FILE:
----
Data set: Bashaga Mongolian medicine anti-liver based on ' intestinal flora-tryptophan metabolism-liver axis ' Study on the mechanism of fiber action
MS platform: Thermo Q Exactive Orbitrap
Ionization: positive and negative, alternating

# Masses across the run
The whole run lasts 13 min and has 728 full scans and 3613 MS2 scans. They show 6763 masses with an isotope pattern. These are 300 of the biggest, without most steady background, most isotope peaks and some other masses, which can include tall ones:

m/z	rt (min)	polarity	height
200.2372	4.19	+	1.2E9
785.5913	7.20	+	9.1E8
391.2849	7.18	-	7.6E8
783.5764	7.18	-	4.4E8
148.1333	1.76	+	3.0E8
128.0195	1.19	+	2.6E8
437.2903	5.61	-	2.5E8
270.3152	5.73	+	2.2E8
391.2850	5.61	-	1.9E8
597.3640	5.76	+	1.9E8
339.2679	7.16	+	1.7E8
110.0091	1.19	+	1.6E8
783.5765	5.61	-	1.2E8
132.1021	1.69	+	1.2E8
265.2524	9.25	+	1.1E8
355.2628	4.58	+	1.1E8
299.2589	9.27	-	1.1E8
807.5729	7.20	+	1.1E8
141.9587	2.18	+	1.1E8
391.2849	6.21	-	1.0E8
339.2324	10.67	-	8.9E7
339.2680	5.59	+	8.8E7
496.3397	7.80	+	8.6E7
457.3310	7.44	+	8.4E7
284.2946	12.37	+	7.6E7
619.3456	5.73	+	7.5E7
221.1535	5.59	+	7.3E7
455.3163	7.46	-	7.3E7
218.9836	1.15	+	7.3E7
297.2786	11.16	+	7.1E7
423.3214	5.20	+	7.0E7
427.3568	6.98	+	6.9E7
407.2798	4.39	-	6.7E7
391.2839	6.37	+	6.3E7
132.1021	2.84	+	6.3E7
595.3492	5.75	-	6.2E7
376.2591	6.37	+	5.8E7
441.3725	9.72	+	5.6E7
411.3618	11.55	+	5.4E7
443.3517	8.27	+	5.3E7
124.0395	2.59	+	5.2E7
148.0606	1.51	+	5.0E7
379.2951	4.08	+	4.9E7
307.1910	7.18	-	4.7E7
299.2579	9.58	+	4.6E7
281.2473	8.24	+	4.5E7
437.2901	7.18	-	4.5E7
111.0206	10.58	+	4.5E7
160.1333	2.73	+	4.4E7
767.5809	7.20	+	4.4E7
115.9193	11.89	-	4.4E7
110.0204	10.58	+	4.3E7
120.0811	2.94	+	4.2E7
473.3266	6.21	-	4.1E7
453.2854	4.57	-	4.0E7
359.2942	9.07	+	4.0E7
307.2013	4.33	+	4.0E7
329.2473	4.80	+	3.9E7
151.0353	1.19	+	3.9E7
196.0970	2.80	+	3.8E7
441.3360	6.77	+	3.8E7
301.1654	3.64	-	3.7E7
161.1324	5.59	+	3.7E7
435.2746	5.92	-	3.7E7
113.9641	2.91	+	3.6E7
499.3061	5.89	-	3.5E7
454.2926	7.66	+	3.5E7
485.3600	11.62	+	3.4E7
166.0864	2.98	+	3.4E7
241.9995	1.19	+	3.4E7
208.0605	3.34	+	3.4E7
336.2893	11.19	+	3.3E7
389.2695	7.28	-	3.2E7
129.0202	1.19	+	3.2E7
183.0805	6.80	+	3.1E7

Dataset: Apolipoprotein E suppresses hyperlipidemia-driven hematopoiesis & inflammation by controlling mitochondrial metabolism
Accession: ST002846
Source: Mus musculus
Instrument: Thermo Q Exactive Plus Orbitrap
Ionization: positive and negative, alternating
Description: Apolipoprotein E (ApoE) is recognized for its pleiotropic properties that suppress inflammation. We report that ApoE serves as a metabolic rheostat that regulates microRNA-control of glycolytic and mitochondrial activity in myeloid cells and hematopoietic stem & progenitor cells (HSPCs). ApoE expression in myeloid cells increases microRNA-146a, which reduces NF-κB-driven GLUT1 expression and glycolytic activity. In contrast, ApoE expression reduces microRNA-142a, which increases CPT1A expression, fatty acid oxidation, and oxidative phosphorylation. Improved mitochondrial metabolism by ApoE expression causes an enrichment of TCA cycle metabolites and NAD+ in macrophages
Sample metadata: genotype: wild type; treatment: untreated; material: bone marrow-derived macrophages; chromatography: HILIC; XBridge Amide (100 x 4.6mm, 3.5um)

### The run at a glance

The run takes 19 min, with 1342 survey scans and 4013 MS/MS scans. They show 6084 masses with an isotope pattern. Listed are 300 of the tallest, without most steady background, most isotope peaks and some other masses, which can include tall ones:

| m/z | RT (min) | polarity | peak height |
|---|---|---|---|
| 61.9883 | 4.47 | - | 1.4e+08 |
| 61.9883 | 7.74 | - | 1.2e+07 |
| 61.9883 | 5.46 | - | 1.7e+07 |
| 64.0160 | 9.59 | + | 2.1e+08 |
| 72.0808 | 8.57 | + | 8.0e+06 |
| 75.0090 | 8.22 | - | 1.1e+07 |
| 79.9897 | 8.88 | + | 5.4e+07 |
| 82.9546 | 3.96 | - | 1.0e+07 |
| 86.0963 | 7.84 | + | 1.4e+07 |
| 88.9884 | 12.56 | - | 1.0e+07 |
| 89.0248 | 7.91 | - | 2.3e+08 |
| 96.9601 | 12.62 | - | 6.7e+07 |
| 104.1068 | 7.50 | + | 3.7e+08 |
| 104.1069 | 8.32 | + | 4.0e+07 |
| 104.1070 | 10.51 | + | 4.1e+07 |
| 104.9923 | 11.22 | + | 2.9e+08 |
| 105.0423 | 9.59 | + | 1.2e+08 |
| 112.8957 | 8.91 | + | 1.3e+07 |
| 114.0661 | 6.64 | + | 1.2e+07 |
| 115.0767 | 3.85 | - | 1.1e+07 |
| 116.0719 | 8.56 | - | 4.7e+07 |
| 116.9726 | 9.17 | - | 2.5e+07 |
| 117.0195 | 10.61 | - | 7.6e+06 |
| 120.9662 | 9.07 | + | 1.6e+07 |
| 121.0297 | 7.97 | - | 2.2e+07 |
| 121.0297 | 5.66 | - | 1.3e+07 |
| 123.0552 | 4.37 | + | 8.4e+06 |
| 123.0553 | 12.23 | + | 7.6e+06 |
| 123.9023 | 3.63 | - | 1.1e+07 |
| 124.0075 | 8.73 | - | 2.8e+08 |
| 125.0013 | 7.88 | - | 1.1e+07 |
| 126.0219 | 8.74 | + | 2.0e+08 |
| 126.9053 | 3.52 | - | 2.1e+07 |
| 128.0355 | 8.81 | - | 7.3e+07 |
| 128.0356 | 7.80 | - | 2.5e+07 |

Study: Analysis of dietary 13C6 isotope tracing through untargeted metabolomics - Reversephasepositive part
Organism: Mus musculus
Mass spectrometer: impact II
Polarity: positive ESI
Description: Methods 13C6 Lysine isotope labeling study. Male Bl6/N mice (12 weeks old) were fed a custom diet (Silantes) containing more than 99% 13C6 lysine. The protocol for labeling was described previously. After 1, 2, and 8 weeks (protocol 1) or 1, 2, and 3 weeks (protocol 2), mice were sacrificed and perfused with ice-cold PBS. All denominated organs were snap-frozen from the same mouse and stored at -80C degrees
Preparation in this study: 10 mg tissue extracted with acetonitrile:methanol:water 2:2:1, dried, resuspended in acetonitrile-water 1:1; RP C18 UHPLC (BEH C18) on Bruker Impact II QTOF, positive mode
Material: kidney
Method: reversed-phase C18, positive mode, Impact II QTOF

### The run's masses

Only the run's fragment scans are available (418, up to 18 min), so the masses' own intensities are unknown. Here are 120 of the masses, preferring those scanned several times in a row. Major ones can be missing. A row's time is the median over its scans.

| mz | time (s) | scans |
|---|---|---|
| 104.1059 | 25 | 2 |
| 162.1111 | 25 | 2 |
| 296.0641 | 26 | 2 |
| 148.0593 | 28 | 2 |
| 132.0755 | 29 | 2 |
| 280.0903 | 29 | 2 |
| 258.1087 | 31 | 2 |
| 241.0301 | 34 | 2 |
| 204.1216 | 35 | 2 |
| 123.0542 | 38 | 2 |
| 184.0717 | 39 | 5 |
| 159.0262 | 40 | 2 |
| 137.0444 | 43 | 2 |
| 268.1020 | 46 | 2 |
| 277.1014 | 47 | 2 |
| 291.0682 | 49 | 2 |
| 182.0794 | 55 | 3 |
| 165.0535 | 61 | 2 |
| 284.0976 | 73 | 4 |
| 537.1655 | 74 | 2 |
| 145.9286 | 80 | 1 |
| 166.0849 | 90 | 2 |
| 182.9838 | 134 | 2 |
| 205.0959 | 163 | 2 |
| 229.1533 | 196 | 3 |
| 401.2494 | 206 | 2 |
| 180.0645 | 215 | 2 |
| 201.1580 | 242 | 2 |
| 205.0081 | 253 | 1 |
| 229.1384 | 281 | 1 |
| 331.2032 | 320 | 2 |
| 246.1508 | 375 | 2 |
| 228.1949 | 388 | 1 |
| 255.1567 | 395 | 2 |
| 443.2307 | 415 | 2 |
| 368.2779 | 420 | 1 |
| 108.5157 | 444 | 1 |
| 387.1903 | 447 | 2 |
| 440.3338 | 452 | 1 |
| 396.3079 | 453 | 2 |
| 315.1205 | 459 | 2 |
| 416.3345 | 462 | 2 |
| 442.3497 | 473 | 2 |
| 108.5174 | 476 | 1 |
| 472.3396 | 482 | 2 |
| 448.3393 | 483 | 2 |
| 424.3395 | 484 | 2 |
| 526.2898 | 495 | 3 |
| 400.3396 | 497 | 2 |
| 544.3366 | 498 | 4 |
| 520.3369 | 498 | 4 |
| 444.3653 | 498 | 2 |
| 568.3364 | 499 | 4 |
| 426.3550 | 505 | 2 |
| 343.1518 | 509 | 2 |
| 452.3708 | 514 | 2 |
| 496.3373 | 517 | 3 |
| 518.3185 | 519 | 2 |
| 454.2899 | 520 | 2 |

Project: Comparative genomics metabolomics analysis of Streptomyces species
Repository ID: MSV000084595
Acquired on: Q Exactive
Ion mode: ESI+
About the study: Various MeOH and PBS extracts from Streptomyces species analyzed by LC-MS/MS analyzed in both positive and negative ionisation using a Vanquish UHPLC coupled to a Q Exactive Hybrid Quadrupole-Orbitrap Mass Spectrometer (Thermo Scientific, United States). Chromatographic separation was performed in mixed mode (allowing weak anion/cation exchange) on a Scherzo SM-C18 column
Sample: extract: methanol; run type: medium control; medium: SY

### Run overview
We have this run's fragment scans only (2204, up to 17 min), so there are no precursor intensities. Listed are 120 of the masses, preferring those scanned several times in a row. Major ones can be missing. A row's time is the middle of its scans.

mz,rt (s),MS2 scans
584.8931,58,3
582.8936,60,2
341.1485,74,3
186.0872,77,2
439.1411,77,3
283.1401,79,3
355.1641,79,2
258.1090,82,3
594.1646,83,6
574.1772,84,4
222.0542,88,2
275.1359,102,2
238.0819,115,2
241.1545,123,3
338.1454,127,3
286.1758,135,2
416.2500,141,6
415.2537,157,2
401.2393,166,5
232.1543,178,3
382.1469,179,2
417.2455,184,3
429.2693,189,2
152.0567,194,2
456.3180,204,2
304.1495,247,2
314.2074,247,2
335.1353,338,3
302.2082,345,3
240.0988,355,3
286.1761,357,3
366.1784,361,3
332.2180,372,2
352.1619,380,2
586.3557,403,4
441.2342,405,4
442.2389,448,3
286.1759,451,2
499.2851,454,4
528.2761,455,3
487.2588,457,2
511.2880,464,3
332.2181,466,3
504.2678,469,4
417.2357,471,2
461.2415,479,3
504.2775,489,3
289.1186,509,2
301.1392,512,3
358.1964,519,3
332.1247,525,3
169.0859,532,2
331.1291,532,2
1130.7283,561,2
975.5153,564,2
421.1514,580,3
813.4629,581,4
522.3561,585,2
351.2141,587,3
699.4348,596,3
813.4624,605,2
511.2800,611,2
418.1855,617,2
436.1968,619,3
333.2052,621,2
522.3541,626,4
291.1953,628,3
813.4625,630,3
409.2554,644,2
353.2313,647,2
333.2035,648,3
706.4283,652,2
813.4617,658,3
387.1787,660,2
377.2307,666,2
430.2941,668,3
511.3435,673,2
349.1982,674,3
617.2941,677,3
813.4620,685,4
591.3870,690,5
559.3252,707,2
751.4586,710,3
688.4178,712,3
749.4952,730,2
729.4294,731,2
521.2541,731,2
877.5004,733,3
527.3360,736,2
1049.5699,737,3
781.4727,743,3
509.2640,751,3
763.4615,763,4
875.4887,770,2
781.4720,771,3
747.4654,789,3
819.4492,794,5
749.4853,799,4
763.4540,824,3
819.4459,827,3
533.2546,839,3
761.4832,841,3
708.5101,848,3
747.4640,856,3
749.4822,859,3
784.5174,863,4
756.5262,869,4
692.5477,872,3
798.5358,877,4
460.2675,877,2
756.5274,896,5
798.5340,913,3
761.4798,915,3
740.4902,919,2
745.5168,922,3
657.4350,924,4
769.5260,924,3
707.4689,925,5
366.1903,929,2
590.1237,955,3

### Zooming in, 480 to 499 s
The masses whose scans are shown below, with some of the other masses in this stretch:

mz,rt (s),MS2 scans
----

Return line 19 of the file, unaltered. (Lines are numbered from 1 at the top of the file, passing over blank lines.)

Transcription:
783.5765	5.61	-	1.2E8